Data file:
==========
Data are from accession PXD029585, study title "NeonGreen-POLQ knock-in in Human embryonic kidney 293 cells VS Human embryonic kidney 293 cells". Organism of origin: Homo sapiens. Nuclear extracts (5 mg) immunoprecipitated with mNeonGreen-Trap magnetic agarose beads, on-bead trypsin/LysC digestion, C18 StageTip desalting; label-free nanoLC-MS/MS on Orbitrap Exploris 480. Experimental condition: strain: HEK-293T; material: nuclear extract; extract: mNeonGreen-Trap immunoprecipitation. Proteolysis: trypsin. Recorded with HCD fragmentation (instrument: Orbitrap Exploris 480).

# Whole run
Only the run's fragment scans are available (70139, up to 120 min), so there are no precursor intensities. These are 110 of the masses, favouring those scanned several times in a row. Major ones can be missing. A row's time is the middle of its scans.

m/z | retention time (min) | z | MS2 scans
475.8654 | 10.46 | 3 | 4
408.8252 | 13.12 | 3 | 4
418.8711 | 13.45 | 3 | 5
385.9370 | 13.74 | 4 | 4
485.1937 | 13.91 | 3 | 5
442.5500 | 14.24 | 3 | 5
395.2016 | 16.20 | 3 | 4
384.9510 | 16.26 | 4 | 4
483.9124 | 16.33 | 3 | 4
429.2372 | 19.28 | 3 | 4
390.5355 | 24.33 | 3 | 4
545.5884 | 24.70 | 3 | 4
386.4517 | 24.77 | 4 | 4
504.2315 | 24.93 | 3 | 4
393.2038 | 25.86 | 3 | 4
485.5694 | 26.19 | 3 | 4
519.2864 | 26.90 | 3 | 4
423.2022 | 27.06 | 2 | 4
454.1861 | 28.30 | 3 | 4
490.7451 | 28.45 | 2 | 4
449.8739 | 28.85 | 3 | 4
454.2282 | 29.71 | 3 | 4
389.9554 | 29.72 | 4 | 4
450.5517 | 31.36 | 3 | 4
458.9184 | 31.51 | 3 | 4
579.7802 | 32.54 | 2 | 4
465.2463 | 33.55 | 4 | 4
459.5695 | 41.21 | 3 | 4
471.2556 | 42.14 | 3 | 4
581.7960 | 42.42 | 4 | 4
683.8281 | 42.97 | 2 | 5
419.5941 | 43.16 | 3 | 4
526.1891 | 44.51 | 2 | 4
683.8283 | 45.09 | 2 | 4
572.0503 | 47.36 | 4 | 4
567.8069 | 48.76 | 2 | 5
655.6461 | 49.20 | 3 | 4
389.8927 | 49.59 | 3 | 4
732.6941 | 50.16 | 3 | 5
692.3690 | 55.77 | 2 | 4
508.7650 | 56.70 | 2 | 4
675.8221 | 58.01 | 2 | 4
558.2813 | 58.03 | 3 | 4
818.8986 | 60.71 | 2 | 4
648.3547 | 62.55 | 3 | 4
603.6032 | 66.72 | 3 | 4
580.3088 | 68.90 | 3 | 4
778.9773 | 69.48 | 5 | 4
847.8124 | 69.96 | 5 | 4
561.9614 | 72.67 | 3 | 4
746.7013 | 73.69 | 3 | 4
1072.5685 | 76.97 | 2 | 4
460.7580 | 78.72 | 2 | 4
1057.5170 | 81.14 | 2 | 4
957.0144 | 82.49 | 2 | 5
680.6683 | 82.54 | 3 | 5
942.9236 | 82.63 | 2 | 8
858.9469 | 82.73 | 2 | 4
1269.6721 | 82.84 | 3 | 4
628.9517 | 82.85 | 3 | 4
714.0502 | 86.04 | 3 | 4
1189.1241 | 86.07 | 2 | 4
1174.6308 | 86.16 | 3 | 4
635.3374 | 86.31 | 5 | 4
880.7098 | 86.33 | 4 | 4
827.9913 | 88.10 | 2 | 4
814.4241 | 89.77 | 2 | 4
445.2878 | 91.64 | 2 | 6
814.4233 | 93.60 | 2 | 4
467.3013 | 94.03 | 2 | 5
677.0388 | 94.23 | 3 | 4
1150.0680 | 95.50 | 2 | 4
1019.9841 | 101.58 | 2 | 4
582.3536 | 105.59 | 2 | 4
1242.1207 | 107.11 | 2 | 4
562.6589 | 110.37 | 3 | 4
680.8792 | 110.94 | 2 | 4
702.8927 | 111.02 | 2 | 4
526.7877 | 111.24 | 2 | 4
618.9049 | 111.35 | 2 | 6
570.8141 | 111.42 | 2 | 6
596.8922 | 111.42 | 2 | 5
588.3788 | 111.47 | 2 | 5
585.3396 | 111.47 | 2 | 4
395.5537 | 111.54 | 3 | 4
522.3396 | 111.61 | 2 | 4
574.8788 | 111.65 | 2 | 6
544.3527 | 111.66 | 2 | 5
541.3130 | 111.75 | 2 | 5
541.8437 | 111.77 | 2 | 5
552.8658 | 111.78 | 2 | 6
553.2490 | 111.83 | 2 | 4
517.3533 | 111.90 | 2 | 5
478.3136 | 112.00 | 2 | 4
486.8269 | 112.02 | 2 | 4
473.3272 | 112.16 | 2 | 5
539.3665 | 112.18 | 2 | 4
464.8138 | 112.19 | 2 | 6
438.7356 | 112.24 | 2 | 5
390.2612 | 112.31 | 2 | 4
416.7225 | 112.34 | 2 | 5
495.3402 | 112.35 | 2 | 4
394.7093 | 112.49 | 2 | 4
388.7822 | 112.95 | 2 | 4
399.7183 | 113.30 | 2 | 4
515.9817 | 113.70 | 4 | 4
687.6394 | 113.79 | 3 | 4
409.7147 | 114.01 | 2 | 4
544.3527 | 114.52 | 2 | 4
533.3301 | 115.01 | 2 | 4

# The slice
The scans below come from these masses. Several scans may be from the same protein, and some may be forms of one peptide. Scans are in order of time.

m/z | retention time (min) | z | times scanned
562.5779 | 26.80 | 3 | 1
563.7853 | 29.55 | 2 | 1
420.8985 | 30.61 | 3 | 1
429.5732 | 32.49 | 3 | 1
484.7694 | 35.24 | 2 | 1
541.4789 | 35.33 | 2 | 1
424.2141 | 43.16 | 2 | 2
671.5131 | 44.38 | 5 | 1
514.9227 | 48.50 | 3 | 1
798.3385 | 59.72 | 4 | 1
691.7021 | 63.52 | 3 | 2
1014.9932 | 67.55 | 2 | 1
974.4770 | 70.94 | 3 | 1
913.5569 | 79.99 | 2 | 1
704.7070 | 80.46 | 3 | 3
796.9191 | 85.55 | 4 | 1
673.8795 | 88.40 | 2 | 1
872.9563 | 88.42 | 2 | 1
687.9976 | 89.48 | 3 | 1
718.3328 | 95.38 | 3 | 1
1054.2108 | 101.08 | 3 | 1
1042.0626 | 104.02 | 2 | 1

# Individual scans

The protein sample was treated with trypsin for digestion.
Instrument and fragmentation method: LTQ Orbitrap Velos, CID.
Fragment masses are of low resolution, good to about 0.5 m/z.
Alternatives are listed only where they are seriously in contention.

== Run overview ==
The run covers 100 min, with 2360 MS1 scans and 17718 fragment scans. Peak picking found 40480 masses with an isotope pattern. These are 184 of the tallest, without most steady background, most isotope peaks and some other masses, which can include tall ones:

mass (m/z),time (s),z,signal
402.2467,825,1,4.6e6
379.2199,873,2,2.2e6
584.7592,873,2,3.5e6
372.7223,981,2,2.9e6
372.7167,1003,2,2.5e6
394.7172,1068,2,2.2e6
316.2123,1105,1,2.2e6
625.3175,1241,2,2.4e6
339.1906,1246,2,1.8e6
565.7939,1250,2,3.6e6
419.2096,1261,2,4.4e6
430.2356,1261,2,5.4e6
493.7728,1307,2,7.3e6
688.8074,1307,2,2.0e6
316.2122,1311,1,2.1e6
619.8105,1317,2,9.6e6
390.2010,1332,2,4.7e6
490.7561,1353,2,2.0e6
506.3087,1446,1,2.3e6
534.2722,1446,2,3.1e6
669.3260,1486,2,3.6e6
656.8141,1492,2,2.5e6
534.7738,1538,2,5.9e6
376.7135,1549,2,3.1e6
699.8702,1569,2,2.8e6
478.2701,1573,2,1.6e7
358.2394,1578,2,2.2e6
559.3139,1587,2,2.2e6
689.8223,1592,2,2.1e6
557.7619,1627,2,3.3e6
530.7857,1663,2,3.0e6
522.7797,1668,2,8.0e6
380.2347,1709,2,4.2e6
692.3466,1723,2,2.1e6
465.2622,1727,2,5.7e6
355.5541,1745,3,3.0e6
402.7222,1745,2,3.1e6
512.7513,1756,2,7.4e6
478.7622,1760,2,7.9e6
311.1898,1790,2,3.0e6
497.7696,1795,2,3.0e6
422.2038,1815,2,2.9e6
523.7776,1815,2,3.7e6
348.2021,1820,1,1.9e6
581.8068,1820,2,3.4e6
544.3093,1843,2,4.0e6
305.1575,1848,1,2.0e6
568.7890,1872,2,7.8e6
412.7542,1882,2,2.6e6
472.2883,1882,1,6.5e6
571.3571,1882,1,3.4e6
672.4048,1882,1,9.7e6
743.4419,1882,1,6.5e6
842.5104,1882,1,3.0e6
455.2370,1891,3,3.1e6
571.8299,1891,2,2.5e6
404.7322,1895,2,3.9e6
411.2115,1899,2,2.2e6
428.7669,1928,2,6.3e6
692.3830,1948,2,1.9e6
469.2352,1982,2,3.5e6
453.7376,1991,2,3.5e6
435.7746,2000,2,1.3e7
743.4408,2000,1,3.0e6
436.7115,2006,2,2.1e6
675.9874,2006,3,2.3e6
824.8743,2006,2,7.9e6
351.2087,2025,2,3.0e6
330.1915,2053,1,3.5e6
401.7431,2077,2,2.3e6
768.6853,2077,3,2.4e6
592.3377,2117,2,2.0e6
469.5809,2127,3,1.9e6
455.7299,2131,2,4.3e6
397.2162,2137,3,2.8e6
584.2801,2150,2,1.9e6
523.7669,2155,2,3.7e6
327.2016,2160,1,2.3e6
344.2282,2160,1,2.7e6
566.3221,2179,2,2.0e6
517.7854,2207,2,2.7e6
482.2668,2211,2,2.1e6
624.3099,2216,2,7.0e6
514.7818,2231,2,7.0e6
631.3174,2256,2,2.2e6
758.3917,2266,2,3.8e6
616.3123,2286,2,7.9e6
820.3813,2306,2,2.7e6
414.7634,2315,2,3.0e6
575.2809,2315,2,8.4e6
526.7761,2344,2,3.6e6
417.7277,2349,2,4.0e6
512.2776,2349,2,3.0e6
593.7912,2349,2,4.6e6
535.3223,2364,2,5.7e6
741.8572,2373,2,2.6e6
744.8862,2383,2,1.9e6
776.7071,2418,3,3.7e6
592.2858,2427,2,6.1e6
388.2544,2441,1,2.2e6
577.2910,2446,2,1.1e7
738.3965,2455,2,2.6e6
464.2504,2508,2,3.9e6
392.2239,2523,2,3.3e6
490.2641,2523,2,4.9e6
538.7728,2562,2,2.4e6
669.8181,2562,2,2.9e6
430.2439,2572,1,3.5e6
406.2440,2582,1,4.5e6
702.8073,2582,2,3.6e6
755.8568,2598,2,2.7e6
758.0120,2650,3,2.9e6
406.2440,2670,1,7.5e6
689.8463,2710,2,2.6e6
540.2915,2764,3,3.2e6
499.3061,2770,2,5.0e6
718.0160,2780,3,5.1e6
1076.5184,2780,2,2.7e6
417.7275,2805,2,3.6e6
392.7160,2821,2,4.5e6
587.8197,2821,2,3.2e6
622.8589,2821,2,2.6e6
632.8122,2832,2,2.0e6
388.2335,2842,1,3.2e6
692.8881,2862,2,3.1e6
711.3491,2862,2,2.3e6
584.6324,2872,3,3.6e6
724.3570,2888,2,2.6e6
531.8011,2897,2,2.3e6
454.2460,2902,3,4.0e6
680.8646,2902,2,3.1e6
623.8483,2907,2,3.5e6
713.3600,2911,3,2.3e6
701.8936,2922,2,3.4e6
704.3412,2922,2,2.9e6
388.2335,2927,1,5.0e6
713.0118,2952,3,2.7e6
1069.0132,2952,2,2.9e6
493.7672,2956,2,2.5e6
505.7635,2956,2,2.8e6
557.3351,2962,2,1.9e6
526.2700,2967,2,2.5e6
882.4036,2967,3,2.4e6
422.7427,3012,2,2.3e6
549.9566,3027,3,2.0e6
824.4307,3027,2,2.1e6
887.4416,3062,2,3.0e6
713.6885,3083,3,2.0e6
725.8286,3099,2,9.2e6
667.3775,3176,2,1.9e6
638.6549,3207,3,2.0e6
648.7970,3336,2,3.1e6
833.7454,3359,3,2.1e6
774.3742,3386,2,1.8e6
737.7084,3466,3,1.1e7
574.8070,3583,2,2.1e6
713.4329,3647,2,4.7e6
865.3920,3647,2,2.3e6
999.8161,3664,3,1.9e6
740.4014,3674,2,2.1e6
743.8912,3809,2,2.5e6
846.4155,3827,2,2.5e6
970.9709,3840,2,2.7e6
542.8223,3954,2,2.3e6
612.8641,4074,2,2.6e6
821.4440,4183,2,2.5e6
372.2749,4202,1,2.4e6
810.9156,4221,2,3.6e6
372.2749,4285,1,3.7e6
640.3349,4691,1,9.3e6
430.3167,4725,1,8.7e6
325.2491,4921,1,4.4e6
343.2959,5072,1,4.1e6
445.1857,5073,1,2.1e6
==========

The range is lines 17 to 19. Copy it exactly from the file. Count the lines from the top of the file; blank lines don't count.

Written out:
386.4517 | 24.77 | 4 | 4
504.2315 | 24.93 | 3 | 4
393.2038 | 25.86 | 3 | 4